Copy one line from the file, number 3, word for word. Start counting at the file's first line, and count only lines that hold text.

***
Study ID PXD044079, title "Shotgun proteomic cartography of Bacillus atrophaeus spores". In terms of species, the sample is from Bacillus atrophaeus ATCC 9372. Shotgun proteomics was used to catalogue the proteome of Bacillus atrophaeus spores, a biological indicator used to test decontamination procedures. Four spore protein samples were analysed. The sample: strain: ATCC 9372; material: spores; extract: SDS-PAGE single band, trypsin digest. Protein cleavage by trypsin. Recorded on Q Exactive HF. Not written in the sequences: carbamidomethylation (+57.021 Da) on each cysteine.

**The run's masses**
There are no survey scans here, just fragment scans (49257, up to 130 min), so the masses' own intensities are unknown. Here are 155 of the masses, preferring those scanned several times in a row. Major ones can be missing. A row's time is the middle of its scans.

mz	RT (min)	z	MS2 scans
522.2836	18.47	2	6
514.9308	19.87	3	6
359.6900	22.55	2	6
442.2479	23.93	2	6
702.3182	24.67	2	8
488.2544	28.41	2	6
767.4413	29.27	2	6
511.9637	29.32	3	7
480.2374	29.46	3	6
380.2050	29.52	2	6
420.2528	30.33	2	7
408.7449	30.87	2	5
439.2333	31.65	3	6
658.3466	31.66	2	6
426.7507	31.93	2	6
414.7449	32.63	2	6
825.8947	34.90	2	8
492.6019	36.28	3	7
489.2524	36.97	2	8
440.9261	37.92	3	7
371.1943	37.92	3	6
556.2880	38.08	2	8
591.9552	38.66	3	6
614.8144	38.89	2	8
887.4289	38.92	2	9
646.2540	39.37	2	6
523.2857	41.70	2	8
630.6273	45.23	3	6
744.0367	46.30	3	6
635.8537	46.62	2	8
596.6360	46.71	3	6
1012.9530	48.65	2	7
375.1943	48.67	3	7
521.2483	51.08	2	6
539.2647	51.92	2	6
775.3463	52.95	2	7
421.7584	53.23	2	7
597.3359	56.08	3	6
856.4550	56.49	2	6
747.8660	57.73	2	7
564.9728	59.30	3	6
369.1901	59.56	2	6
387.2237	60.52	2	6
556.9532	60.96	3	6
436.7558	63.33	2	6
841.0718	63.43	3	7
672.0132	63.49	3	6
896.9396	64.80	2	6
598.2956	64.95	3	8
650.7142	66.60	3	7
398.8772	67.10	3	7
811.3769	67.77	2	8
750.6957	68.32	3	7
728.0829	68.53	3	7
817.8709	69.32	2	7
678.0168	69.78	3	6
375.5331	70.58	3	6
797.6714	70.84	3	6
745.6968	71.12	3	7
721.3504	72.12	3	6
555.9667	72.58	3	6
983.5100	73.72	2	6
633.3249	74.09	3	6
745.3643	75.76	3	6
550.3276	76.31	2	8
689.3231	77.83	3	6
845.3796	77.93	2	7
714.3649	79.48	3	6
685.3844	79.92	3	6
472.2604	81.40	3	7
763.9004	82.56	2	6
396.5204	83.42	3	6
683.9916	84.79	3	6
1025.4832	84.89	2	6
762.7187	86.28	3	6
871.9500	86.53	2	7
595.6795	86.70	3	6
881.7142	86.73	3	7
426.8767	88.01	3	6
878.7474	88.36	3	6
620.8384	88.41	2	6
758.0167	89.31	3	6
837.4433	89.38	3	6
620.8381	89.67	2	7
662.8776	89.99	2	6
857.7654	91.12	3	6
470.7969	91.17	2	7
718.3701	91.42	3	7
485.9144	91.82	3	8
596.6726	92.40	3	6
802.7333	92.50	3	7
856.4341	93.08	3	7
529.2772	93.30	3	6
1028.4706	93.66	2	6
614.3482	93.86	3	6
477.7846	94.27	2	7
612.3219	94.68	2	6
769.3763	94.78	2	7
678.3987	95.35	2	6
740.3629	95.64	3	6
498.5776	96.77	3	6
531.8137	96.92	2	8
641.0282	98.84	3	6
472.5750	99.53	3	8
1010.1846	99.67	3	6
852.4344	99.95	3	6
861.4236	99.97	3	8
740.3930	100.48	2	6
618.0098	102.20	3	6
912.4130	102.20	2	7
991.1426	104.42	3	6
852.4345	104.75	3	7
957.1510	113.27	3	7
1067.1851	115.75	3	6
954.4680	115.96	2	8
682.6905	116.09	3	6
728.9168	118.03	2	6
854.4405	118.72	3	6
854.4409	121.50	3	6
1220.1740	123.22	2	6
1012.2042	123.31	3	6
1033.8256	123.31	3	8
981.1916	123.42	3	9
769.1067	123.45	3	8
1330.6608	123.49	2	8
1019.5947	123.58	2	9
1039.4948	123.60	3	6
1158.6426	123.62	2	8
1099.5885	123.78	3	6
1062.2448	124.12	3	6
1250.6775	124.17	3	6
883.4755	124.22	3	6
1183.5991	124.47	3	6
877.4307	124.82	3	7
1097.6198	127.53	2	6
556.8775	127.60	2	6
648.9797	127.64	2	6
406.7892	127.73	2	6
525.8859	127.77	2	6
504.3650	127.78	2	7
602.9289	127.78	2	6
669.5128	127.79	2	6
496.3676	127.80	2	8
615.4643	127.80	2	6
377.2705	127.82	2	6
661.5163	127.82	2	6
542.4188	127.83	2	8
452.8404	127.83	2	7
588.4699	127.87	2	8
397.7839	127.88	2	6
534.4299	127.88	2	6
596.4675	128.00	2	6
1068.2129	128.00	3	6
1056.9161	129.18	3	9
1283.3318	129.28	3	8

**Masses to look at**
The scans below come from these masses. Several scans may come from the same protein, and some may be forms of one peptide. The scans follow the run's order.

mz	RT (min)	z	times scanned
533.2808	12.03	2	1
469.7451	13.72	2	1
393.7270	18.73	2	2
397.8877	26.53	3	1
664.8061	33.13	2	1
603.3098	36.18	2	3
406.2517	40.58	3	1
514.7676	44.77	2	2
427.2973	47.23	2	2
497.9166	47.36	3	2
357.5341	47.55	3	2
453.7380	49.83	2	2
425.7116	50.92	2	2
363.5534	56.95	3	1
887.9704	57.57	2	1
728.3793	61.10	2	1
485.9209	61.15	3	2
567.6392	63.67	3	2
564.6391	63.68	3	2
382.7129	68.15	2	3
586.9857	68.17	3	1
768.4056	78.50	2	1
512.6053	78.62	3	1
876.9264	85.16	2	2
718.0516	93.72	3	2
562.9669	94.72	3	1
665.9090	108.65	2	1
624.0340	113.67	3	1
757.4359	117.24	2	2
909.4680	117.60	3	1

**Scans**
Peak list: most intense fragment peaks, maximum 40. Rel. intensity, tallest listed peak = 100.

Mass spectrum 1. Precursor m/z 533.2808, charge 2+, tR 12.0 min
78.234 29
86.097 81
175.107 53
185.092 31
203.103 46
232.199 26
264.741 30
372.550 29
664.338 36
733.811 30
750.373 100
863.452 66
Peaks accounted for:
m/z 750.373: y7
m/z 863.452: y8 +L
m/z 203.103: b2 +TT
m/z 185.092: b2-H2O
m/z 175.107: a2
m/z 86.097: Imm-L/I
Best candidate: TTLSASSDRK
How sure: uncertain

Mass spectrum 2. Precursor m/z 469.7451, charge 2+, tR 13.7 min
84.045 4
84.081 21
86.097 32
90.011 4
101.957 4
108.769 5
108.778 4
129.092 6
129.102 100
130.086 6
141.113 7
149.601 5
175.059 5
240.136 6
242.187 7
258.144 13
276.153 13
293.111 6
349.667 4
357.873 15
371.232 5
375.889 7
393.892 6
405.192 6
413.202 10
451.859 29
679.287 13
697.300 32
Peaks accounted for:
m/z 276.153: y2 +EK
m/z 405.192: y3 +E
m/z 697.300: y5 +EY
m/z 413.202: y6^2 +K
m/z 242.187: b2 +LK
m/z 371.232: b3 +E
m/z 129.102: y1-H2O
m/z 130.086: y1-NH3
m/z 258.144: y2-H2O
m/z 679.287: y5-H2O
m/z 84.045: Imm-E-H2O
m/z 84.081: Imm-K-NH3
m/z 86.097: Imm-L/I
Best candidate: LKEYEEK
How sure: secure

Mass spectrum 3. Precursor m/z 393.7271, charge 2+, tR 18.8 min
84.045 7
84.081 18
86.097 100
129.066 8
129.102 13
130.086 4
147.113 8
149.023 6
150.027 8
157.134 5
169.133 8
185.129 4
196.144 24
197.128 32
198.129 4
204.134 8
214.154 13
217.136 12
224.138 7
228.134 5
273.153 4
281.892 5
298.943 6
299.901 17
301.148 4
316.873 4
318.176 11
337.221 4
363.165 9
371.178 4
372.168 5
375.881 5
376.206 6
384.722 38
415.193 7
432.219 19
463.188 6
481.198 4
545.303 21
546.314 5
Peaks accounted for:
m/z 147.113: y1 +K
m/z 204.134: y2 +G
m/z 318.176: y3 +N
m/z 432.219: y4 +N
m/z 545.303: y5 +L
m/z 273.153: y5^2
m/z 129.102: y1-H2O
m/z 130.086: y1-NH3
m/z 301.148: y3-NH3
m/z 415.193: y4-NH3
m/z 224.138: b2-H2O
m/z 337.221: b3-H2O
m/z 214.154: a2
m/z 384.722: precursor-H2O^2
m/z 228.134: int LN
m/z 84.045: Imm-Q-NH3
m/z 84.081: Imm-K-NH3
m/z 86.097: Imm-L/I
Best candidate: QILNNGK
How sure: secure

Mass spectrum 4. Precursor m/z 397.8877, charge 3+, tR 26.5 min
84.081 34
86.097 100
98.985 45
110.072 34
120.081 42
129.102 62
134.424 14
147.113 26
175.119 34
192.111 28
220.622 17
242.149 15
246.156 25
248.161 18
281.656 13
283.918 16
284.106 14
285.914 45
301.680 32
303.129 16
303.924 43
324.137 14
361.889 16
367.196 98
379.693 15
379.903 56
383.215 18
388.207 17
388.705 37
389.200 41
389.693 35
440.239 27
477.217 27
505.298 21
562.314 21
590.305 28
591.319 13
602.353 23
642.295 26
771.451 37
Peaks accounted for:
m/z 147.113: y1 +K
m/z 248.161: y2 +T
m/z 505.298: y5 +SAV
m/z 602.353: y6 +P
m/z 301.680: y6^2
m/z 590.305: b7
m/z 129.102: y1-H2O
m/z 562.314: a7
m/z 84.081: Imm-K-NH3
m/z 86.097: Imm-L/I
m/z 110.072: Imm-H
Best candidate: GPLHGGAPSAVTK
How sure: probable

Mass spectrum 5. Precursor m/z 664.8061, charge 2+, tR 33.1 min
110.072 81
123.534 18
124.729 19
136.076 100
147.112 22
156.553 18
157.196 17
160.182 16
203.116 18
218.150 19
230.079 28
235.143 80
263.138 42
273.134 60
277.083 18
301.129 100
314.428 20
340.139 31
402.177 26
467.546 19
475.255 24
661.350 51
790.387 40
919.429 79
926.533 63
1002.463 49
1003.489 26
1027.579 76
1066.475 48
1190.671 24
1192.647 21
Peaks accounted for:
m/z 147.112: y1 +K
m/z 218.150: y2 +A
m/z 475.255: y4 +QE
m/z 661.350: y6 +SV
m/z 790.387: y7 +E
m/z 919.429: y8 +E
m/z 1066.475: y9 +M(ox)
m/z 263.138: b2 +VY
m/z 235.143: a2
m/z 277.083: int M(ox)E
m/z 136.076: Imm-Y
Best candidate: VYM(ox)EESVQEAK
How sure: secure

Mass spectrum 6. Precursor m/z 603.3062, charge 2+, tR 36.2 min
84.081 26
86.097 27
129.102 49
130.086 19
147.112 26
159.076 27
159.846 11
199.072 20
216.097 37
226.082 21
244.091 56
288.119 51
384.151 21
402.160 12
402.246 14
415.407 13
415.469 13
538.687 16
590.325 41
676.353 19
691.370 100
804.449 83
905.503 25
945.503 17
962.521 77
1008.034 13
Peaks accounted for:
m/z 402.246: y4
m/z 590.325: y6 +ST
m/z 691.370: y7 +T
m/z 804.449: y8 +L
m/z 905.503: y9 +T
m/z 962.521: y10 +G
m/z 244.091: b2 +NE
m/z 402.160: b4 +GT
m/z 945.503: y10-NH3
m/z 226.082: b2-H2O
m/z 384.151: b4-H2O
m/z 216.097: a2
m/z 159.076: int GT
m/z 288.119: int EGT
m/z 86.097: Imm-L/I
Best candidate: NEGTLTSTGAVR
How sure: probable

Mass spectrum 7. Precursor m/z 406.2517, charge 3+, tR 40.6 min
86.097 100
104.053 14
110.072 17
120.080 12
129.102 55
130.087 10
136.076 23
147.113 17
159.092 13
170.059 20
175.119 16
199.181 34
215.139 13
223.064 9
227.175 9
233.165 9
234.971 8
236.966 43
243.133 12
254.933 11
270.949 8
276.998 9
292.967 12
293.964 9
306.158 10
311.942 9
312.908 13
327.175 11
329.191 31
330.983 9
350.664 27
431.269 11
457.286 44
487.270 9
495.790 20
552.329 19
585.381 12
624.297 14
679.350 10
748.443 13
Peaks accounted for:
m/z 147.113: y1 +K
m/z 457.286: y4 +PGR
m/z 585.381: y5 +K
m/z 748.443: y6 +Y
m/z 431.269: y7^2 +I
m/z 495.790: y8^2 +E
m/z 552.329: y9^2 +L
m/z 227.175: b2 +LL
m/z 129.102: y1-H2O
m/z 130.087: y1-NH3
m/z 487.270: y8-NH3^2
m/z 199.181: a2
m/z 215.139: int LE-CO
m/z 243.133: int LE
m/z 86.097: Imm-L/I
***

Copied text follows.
There are no survey scans here, just fragment scans (49257, up to 130 min), so the masses' own intensities are unknown. Here are 155 of the masses, preferring those scanned several times in a row. Major ones can be missing. A row's time is the middle of its scans.